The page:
Disc Jockey Philosophy

Michiana party friends, fellow DJs, music fans… The Music Machine found an article in InTheMix this week that I would like to share.  It’s about the “secrets” to success in my chosen profession.  So many disc jockeys believe that their mixing skills are enough.  There sometimes seems to be a lack of regard, and sometimes complete disdain, for personality and connection.    Even the most celebrated entertainers in EDM know this is not the case.  Here’s the bit from world famous DJ Norman Cook… you may have heard of him as Fatboy Slim!

Brighton veteran Norman Cook, aka Fatboy Slim, was the first of the DJ mentors to arrive, armed with a handwritten list of his golden rules. He also has a compelling story to tell about managing the excesses of DJ life. Here’s what he’s learned over an illustrious DJ career.

“Always make sure you’re having 20-percent more fun than your crowd. You have to lead by example. It’s one of the basic rules of DJing. It’s ironic me saying this, because I actually gave up drinking three years ago. But for the majority of my DJ career, I felt that I had to be very much ‘in the party’.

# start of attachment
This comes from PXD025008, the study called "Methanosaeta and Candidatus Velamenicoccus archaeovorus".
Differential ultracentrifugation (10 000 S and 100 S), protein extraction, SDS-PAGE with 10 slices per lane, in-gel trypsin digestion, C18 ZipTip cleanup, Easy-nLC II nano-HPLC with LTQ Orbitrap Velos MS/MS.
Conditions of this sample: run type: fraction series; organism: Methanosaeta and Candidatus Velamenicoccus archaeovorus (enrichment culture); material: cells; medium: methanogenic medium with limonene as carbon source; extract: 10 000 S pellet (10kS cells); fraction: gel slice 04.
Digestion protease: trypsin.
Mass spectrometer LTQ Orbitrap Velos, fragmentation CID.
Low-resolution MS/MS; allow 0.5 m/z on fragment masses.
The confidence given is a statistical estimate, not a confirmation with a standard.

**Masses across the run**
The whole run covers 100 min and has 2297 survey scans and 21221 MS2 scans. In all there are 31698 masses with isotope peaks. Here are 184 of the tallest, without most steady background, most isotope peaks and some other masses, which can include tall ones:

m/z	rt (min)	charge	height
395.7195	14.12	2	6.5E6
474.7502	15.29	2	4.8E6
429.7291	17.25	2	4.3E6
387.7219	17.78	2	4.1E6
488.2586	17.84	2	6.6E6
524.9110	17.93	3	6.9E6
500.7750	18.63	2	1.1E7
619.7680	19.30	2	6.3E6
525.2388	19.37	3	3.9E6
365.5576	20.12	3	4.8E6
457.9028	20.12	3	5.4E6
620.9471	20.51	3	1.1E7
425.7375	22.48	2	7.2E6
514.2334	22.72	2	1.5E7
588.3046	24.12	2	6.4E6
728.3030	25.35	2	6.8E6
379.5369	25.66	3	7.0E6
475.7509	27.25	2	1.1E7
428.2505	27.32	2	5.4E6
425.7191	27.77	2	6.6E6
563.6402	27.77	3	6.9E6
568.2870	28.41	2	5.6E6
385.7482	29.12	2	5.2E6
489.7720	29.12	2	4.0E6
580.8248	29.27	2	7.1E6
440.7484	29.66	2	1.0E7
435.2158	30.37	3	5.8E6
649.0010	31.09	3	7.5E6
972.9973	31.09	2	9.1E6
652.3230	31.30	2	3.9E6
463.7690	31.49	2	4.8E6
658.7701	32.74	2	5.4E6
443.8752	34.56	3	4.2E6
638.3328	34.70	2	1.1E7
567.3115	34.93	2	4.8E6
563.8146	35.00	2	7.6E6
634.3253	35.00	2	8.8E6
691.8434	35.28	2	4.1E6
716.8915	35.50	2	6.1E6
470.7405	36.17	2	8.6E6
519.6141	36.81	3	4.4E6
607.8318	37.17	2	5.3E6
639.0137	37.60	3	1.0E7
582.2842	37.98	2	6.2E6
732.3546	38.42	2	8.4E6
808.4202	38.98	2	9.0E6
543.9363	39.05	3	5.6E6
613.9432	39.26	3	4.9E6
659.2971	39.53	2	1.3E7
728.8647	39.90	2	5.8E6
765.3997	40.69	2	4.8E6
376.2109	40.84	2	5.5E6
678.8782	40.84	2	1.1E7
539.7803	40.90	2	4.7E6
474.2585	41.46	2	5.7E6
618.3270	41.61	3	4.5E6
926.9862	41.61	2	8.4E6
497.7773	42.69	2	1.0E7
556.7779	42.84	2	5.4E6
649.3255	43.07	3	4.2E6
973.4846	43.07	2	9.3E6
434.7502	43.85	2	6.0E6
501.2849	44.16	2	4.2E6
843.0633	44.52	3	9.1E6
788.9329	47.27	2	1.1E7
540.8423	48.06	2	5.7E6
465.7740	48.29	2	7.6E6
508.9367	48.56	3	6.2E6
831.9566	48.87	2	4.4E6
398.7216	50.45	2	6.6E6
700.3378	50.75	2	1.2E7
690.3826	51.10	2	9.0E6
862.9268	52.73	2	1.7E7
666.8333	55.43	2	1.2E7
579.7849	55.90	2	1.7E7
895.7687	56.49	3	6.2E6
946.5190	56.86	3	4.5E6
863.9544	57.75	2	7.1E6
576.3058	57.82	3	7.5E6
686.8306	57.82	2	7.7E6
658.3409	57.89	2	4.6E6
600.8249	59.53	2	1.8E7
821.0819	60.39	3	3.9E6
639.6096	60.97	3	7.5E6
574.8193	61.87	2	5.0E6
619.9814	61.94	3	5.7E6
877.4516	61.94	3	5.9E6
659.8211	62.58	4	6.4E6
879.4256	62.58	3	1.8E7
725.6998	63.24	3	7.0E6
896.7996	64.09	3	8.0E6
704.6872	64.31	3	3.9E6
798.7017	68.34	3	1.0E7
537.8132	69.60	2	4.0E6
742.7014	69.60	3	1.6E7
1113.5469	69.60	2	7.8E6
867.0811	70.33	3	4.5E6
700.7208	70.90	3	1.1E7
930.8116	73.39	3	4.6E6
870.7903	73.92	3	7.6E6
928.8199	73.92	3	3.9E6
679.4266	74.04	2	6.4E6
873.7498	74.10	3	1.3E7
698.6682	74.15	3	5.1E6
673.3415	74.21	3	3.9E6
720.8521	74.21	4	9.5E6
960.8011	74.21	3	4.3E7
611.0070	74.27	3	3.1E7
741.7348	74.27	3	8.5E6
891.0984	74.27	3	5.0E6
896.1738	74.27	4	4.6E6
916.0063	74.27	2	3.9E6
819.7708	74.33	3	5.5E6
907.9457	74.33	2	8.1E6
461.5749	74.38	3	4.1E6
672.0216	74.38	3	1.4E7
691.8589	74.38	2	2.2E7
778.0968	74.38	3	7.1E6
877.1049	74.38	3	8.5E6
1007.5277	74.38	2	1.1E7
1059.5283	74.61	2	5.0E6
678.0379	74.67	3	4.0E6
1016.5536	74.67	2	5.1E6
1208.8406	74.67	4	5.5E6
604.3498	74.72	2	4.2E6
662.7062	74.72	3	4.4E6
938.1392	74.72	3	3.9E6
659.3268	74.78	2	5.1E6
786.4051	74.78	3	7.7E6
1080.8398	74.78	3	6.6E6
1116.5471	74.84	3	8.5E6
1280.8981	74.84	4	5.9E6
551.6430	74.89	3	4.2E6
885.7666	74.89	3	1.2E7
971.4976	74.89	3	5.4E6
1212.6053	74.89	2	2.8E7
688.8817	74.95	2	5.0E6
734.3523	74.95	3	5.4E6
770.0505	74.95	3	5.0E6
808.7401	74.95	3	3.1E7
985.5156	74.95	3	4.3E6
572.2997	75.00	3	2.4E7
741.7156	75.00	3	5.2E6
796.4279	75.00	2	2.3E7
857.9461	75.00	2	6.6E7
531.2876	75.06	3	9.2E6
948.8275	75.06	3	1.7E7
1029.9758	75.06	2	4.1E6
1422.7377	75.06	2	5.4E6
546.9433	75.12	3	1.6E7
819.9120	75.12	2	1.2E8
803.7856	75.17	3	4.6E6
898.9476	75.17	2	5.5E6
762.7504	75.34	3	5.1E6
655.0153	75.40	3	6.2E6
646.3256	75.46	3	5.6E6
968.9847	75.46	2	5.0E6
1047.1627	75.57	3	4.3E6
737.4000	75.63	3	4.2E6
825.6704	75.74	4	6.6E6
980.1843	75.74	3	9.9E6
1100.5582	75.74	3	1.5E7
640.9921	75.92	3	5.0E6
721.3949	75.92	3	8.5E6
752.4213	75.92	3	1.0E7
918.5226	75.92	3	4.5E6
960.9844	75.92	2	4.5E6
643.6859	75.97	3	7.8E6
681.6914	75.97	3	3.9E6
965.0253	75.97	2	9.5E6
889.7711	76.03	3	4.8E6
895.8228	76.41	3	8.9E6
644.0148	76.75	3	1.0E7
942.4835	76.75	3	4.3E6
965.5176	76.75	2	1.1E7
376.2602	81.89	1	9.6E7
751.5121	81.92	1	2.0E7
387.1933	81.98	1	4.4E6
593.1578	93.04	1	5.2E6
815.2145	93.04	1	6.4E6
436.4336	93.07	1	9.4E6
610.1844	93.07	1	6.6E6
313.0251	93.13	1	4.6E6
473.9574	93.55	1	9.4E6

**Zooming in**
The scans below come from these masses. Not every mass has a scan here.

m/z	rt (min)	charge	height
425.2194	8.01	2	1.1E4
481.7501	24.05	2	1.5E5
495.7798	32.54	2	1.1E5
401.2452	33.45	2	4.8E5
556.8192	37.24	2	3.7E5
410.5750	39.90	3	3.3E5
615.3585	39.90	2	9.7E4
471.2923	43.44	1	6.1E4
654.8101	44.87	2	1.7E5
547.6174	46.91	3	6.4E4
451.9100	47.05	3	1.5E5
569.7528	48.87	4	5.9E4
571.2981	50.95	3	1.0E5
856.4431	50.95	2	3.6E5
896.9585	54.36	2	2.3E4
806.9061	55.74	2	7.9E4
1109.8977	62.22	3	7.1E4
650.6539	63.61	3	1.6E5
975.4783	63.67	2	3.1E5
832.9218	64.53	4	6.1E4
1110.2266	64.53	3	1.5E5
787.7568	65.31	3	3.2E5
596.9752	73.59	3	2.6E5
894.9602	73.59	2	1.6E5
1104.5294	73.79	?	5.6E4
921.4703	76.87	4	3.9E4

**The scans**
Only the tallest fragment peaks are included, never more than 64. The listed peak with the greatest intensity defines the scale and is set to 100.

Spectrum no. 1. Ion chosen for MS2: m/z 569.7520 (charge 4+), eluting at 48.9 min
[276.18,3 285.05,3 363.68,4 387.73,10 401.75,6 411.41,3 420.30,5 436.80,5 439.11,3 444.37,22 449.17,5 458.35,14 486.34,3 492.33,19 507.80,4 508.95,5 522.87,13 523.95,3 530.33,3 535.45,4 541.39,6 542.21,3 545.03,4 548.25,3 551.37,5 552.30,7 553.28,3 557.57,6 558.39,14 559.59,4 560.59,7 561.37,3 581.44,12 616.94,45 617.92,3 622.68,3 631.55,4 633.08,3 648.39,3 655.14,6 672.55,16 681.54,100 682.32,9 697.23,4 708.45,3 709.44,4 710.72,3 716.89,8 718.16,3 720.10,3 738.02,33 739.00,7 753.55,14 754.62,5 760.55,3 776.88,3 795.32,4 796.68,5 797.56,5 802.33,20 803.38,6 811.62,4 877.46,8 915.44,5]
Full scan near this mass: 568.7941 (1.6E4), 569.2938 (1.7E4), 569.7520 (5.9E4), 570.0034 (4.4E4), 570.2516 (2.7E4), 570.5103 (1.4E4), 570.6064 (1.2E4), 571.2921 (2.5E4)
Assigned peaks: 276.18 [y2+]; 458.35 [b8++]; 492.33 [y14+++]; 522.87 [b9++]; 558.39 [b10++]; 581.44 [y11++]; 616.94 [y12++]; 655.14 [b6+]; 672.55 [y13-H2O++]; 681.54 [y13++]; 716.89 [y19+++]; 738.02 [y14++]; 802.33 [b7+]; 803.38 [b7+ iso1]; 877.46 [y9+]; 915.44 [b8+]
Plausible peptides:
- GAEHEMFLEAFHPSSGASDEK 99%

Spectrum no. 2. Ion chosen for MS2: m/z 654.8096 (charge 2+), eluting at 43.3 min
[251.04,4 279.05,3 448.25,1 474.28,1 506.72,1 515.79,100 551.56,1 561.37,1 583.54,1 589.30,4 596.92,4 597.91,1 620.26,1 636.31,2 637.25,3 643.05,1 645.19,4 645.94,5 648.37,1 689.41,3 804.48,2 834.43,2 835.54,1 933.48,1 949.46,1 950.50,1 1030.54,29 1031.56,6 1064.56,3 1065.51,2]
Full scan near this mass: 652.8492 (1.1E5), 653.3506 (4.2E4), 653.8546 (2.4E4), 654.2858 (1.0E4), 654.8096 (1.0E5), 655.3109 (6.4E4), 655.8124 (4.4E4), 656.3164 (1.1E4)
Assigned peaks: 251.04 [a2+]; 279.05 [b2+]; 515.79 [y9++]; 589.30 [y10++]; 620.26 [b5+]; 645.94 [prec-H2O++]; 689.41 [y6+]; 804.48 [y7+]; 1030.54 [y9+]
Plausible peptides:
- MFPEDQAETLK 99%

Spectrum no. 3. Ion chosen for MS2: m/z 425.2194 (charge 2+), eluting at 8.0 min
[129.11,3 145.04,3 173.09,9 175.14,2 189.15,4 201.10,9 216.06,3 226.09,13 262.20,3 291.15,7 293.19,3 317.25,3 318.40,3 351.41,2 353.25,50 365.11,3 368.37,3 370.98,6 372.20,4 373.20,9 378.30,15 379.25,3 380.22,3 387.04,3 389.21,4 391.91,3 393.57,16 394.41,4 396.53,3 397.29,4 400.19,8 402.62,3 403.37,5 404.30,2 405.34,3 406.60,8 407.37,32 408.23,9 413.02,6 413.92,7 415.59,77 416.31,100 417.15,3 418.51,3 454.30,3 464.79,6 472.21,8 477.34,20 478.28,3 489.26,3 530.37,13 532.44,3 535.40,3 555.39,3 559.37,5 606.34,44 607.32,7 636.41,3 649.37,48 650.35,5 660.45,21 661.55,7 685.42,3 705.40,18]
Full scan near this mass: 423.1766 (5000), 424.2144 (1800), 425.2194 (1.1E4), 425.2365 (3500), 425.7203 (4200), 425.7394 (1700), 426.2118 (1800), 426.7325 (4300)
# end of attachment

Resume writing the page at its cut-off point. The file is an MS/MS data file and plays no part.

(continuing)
This is probably the most important one. The only perceived wisdom that that I can give from my own personal experience, is that mixing skills are secondary to your personality, the music you play, and how you play it. Highly technical DJs like Carl Cox are still always looking out at the audience. At the end of the day, you’re there to have a connection with the crowd, and to share a common experience through the music. You’ve got to make them think that you’re their friend, and vice versa.

And there is a certain look you get [from the dancefloor] that says, Yeah, I’m really enjoying this. Otherwise you might get a look that says, ‘What the #^%@ are you doing?’ It’s not just about sitting in your bedroom and doing this really clever mix, it’s also about entertaining people. It’s not such a difficult principle to latch onto.

I believe at the heart of dance music there’s a constant, which is to provide the soundtrack for young people going out and escaping. It’s a common celebration. Though the noises might change slightly, the reason why we do this doesn’t change. The politics don’t shift from the left to the right.”

“Have 20-percent more fun than your crowd”… “Always looking out”… “very much in the party”…. These are the rules!

 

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